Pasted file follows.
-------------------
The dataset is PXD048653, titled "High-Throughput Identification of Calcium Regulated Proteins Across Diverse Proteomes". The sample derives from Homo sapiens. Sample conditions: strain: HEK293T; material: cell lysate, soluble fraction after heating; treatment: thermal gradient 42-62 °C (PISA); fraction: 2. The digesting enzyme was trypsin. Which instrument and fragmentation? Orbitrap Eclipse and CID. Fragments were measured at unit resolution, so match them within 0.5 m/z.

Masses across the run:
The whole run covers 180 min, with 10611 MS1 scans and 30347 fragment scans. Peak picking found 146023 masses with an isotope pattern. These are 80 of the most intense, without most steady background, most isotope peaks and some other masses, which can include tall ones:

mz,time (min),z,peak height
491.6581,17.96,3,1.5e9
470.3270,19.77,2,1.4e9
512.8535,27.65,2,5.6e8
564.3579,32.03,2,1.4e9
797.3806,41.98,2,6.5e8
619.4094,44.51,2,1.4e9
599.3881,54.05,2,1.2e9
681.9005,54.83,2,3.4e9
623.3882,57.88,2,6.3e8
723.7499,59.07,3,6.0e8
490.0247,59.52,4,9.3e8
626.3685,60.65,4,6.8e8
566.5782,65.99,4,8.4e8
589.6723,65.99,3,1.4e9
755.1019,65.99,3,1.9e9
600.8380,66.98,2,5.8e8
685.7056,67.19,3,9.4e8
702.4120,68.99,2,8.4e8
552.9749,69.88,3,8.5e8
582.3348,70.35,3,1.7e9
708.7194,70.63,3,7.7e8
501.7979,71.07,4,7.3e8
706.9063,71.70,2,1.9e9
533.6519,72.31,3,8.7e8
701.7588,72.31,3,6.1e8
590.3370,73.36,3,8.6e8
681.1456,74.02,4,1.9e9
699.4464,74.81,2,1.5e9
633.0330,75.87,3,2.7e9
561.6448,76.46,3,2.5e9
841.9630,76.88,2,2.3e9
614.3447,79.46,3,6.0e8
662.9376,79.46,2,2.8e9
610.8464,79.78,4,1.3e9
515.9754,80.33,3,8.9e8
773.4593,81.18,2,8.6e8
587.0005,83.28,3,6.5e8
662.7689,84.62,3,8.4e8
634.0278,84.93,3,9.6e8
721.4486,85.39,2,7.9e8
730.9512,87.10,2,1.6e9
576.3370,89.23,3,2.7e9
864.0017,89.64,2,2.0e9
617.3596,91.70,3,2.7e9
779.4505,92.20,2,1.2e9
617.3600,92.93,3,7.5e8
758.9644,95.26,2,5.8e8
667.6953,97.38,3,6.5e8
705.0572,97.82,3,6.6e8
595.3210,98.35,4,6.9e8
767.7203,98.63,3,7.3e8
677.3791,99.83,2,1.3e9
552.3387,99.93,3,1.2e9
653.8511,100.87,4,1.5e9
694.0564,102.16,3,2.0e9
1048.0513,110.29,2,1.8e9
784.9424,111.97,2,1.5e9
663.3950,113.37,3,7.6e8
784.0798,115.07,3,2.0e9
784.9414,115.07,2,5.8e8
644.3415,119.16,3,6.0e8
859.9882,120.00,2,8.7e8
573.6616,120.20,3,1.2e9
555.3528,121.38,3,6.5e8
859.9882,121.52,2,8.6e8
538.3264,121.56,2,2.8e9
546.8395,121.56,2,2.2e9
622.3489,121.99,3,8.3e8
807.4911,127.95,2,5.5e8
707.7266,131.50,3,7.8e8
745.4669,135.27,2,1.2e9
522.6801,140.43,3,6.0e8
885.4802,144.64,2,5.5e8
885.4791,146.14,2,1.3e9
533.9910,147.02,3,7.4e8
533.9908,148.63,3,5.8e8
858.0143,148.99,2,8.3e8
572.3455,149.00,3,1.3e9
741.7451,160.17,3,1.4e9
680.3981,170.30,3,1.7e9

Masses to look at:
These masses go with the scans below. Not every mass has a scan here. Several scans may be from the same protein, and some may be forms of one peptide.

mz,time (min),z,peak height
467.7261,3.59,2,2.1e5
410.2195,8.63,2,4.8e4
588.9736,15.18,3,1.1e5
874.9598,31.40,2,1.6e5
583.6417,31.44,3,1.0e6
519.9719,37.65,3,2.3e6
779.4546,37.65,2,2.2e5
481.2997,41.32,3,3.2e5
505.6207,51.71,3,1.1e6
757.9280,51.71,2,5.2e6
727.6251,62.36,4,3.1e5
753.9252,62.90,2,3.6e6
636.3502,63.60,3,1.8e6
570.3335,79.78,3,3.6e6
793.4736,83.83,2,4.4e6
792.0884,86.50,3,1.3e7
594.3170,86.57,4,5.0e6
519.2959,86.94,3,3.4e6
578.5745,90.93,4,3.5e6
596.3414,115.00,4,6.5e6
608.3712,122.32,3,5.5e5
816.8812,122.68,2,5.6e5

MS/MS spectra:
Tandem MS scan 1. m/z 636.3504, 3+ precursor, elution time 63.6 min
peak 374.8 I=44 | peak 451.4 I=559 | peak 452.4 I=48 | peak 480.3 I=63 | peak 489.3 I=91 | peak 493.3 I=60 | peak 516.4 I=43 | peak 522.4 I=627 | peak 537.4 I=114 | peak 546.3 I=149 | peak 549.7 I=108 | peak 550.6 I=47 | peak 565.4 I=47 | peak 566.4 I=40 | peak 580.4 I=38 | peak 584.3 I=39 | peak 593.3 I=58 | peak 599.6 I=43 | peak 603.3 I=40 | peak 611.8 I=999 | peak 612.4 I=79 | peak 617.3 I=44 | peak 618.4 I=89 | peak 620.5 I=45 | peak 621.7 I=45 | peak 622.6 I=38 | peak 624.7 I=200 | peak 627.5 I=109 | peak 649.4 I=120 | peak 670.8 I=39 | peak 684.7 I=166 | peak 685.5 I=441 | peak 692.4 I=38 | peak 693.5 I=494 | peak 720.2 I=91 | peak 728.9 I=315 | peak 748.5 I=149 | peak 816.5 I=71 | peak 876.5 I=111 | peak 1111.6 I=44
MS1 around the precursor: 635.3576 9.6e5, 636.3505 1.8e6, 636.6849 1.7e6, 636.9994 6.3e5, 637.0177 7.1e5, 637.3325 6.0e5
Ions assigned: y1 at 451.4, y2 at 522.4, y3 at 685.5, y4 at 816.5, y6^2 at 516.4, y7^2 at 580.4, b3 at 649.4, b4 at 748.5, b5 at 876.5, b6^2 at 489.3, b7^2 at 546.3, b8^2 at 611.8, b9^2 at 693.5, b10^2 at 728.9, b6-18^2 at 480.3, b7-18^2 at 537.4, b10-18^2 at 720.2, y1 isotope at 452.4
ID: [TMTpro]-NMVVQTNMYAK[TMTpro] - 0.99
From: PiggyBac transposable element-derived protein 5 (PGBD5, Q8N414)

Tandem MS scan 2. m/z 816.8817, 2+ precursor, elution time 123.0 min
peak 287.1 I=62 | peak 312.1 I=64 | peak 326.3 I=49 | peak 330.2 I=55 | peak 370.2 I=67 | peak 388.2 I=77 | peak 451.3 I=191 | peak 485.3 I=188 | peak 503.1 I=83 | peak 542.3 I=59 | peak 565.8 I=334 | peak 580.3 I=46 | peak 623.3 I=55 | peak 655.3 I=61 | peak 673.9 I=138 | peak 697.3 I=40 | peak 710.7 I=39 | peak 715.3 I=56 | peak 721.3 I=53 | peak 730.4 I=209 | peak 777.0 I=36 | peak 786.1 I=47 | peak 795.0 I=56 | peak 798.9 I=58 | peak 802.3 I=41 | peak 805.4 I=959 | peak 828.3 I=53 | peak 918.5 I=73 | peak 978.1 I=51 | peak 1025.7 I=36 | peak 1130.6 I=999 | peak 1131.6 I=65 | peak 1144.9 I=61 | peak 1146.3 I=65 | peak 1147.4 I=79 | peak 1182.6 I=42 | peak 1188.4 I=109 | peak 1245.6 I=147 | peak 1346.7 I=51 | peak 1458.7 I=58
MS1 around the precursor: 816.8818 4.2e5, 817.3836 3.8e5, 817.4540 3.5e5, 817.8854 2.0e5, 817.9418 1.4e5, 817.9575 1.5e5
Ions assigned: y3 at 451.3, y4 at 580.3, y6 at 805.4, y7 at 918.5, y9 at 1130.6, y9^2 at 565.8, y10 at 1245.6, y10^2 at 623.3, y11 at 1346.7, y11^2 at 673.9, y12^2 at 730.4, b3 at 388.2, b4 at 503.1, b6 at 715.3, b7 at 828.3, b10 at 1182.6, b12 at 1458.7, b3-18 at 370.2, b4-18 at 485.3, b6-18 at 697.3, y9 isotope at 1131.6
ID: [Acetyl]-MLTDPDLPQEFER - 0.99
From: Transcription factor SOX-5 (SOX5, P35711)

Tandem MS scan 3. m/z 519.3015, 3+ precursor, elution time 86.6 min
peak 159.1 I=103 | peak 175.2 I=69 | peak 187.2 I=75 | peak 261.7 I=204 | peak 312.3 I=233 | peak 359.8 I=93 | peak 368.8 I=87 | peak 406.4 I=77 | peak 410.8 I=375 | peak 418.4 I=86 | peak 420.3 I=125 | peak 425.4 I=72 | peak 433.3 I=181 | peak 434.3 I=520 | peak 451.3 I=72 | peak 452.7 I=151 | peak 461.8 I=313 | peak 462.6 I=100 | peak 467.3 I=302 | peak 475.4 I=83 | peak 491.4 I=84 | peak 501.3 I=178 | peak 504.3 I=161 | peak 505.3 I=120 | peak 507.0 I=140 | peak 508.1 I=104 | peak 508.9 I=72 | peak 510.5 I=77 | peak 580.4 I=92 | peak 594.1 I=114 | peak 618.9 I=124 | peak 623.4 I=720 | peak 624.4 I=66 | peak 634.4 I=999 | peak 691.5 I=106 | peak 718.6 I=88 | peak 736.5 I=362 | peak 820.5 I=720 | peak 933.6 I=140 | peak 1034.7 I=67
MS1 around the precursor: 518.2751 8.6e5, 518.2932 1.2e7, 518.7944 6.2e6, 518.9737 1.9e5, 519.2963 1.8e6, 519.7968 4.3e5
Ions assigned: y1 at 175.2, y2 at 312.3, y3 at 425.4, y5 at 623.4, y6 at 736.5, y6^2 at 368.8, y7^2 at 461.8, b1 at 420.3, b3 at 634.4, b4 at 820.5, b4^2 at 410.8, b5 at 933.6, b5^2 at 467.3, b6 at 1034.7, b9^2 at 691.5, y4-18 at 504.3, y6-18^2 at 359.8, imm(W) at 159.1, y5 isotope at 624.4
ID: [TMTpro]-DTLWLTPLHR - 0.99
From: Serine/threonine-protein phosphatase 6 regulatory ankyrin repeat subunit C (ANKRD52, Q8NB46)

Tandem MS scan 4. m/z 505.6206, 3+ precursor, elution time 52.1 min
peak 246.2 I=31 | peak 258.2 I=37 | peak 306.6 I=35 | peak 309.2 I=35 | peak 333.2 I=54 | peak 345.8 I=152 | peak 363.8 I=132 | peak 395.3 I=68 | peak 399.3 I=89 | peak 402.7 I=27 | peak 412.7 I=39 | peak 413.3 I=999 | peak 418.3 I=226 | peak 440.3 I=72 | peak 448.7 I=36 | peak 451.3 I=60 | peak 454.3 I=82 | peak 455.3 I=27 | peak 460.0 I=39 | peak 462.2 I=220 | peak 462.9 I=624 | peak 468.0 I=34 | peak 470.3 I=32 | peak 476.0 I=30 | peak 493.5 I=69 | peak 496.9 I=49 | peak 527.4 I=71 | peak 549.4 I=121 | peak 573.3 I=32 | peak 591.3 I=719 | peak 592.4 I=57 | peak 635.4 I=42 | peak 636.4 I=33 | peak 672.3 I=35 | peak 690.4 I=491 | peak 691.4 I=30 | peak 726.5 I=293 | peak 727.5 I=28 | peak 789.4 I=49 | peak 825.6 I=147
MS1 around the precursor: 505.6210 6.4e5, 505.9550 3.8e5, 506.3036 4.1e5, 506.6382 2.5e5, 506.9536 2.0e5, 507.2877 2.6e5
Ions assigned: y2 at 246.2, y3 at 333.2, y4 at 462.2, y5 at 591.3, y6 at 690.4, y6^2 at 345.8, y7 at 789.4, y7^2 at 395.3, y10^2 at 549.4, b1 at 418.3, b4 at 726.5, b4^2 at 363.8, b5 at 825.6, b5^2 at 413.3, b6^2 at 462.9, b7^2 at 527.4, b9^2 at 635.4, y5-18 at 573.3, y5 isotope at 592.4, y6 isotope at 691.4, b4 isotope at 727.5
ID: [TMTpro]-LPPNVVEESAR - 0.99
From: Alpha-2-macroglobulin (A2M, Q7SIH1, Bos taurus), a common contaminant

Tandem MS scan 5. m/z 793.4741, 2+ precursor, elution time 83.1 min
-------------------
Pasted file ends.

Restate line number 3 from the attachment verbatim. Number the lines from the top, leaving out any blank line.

The whole run covers 180 min, with 10611 MS1 scans and 30347 fragment scans. Peak picking found 146023 masses with an isotope pattern. These are 80 of the most intense, without most steady background, most isotope peaks and some other masses, which can include tall ones: